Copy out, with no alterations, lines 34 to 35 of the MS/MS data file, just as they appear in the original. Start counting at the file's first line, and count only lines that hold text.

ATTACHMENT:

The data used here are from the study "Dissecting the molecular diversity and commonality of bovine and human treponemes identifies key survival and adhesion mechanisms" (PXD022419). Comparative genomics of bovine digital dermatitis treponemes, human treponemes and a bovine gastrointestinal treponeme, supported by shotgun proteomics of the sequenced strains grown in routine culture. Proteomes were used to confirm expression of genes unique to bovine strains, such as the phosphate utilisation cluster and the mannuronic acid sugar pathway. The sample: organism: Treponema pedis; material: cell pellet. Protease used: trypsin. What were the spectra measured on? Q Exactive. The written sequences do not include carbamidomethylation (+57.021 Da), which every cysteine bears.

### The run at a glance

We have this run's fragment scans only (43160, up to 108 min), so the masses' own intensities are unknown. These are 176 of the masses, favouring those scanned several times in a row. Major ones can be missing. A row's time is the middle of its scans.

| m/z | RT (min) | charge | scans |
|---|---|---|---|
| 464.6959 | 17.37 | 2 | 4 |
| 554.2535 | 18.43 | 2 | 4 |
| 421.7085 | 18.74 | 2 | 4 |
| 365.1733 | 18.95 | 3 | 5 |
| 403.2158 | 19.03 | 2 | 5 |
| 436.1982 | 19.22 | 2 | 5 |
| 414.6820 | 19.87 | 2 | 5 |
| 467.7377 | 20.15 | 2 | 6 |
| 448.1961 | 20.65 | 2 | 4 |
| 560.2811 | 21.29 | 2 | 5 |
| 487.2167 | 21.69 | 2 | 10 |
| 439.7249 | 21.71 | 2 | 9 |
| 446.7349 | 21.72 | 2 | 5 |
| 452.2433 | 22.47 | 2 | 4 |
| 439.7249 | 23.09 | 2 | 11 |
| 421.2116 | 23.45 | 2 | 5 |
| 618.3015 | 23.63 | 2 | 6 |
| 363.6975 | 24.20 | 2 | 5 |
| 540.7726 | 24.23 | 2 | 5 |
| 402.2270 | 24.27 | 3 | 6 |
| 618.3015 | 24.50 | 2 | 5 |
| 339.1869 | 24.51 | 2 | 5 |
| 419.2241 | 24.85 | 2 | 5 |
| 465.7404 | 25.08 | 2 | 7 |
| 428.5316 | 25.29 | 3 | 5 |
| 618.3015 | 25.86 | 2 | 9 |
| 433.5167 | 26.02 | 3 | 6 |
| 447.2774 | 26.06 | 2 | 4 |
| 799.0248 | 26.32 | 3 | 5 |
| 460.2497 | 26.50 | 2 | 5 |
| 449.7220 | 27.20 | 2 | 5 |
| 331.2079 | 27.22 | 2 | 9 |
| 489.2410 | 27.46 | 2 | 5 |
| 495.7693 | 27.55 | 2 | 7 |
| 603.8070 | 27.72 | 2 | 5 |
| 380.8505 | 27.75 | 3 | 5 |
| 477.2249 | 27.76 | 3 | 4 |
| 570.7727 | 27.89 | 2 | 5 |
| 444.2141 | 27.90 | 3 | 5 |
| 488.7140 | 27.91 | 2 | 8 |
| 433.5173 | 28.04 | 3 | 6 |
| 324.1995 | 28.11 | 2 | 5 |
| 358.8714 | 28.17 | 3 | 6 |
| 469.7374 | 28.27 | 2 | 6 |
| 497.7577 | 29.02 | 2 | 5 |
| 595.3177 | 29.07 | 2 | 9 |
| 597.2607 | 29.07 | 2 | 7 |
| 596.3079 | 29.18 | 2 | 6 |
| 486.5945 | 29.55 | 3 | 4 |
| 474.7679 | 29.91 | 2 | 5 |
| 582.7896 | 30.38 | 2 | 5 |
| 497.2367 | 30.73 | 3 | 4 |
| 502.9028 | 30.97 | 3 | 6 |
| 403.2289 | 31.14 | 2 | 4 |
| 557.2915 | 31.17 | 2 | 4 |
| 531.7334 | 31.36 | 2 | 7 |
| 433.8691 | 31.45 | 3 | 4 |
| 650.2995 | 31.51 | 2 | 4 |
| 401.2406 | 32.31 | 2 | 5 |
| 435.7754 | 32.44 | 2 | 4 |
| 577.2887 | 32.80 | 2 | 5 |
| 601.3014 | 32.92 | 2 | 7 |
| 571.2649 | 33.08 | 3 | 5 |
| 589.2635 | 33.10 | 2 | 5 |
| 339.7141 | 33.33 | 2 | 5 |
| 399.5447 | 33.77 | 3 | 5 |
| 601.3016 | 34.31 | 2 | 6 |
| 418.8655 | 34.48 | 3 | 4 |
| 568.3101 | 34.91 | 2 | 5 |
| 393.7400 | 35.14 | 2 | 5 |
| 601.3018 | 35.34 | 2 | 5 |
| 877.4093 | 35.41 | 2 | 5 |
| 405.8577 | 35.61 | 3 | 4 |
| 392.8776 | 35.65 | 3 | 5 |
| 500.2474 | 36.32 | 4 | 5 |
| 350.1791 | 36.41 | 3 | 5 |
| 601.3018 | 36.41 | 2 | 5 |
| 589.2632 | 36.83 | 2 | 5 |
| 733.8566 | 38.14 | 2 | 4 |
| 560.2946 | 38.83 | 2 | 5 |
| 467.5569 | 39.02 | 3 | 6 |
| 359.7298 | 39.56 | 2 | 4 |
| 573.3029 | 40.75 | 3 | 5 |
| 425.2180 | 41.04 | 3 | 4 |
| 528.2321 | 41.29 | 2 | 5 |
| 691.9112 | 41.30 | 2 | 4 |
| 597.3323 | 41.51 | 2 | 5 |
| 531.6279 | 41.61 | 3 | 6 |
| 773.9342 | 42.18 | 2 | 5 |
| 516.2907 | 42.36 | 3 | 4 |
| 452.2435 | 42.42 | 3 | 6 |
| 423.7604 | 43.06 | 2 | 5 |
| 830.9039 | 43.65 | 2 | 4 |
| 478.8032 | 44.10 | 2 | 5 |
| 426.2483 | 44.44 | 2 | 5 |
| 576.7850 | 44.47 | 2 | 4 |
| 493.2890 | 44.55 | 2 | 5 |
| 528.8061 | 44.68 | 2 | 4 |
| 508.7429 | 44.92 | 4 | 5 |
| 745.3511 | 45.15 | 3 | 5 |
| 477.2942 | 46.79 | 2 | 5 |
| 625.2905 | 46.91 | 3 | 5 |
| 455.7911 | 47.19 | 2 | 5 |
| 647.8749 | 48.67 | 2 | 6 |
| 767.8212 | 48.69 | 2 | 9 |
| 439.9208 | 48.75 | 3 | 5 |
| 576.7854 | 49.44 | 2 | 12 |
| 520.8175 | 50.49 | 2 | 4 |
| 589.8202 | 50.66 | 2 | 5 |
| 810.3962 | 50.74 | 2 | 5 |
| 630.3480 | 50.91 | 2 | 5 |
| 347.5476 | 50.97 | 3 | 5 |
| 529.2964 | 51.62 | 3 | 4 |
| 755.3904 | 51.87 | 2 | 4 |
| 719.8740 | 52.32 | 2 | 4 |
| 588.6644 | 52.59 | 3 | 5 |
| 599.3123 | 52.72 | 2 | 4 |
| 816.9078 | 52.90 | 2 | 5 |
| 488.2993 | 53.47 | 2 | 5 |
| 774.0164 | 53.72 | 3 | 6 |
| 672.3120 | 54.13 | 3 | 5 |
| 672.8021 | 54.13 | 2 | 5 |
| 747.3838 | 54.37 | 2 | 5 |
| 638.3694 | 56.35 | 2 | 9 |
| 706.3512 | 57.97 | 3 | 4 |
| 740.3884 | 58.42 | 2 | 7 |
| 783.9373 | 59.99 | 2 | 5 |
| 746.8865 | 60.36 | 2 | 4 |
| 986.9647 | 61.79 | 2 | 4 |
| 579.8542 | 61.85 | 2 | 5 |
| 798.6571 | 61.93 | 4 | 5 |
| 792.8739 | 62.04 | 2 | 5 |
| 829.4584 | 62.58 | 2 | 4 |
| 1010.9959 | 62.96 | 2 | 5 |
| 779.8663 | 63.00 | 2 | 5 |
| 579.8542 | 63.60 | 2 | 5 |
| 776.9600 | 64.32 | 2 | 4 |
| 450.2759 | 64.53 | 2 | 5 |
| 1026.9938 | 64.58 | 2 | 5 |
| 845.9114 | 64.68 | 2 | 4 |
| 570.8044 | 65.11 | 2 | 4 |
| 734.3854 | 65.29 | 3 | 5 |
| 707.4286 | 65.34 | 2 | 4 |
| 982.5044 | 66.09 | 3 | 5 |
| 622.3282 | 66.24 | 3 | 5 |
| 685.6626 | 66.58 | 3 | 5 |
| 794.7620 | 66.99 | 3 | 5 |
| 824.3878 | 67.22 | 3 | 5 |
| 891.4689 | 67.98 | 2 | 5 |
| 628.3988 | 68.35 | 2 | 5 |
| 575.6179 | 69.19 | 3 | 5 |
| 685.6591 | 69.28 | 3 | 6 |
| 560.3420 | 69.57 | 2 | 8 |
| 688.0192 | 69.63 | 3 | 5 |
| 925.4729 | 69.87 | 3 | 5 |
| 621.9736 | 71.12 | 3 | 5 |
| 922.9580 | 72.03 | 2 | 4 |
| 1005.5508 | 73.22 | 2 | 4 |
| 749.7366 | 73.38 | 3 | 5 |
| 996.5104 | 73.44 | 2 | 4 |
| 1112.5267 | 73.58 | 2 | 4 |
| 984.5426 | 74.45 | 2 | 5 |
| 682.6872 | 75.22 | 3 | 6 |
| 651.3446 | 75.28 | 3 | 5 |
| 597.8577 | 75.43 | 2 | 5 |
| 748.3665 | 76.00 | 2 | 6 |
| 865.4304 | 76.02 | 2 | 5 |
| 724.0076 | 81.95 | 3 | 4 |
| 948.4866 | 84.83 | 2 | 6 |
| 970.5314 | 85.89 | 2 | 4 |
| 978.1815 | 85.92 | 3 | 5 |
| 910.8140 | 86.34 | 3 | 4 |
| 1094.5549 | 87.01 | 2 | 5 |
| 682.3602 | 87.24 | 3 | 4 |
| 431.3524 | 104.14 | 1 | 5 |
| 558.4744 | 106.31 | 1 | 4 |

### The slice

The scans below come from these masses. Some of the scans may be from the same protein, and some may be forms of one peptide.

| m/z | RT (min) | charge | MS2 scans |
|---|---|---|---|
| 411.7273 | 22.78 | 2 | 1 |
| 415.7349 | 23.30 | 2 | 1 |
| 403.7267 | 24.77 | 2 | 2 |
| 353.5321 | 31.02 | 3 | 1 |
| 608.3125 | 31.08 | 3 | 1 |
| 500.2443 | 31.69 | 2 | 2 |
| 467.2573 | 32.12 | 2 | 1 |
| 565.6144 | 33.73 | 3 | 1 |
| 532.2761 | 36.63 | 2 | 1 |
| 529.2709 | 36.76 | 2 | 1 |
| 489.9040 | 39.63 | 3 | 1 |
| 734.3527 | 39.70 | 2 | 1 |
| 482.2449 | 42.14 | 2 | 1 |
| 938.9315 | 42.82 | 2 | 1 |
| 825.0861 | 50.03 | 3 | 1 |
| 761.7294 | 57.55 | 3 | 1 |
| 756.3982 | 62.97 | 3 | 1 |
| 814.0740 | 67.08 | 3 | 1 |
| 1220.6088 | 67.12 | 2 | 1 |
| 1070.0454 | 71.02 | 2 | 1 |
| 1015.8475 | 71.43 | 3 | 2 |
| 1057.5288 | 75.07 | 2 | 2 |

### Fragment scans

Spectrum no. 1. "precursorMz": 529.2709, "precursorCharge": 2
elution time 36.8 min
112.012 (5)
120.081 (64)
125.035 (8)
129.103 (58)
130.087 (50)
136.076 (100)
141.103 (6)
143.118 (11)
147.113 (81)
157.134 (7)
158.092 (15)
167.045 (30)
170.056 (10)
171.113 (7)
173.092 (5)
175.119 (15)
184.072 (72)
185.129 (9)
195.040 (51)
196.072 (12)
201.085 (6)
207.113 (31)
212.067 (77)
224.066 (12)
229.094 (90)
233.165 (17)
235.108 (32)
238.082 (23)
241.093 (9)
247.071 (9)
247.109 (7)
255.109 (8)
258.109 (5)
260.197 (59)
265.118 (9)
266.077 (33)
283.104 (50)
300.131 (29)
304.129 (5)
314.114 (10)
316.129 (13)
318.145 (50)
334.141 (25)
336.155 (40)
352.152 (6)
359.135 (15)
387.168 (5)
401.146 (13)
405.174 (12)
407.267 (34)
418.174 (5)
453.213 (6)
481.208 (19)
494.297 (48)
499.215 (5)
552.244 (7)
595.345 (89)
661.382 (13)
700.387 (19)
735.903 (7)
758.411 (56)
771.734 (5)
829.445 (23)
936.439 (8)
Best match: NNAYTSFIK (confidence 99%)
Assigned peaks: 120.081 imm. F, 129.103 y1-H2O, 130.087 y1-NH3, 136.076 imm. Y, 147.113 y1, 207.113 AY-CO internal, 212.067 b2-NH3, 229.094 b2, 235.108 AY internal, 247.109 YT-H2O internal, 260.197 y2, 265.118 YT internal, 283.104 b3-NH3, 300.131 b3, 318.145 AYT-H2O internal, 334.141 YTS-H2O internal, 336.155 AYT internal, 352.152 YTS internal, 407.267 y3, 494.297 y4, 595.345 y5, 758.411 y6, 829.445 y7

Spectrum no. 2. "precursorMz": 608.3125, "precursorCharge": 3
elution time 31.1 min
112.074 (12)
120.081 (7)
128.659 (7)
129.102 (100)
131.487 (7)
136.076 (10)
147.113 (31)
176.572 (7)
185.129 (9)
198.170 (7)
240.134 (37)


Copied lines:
| 799.0248 | 26.32 | 3 | 5 |
| 460.2497 | 26.50 | 2 | 5 |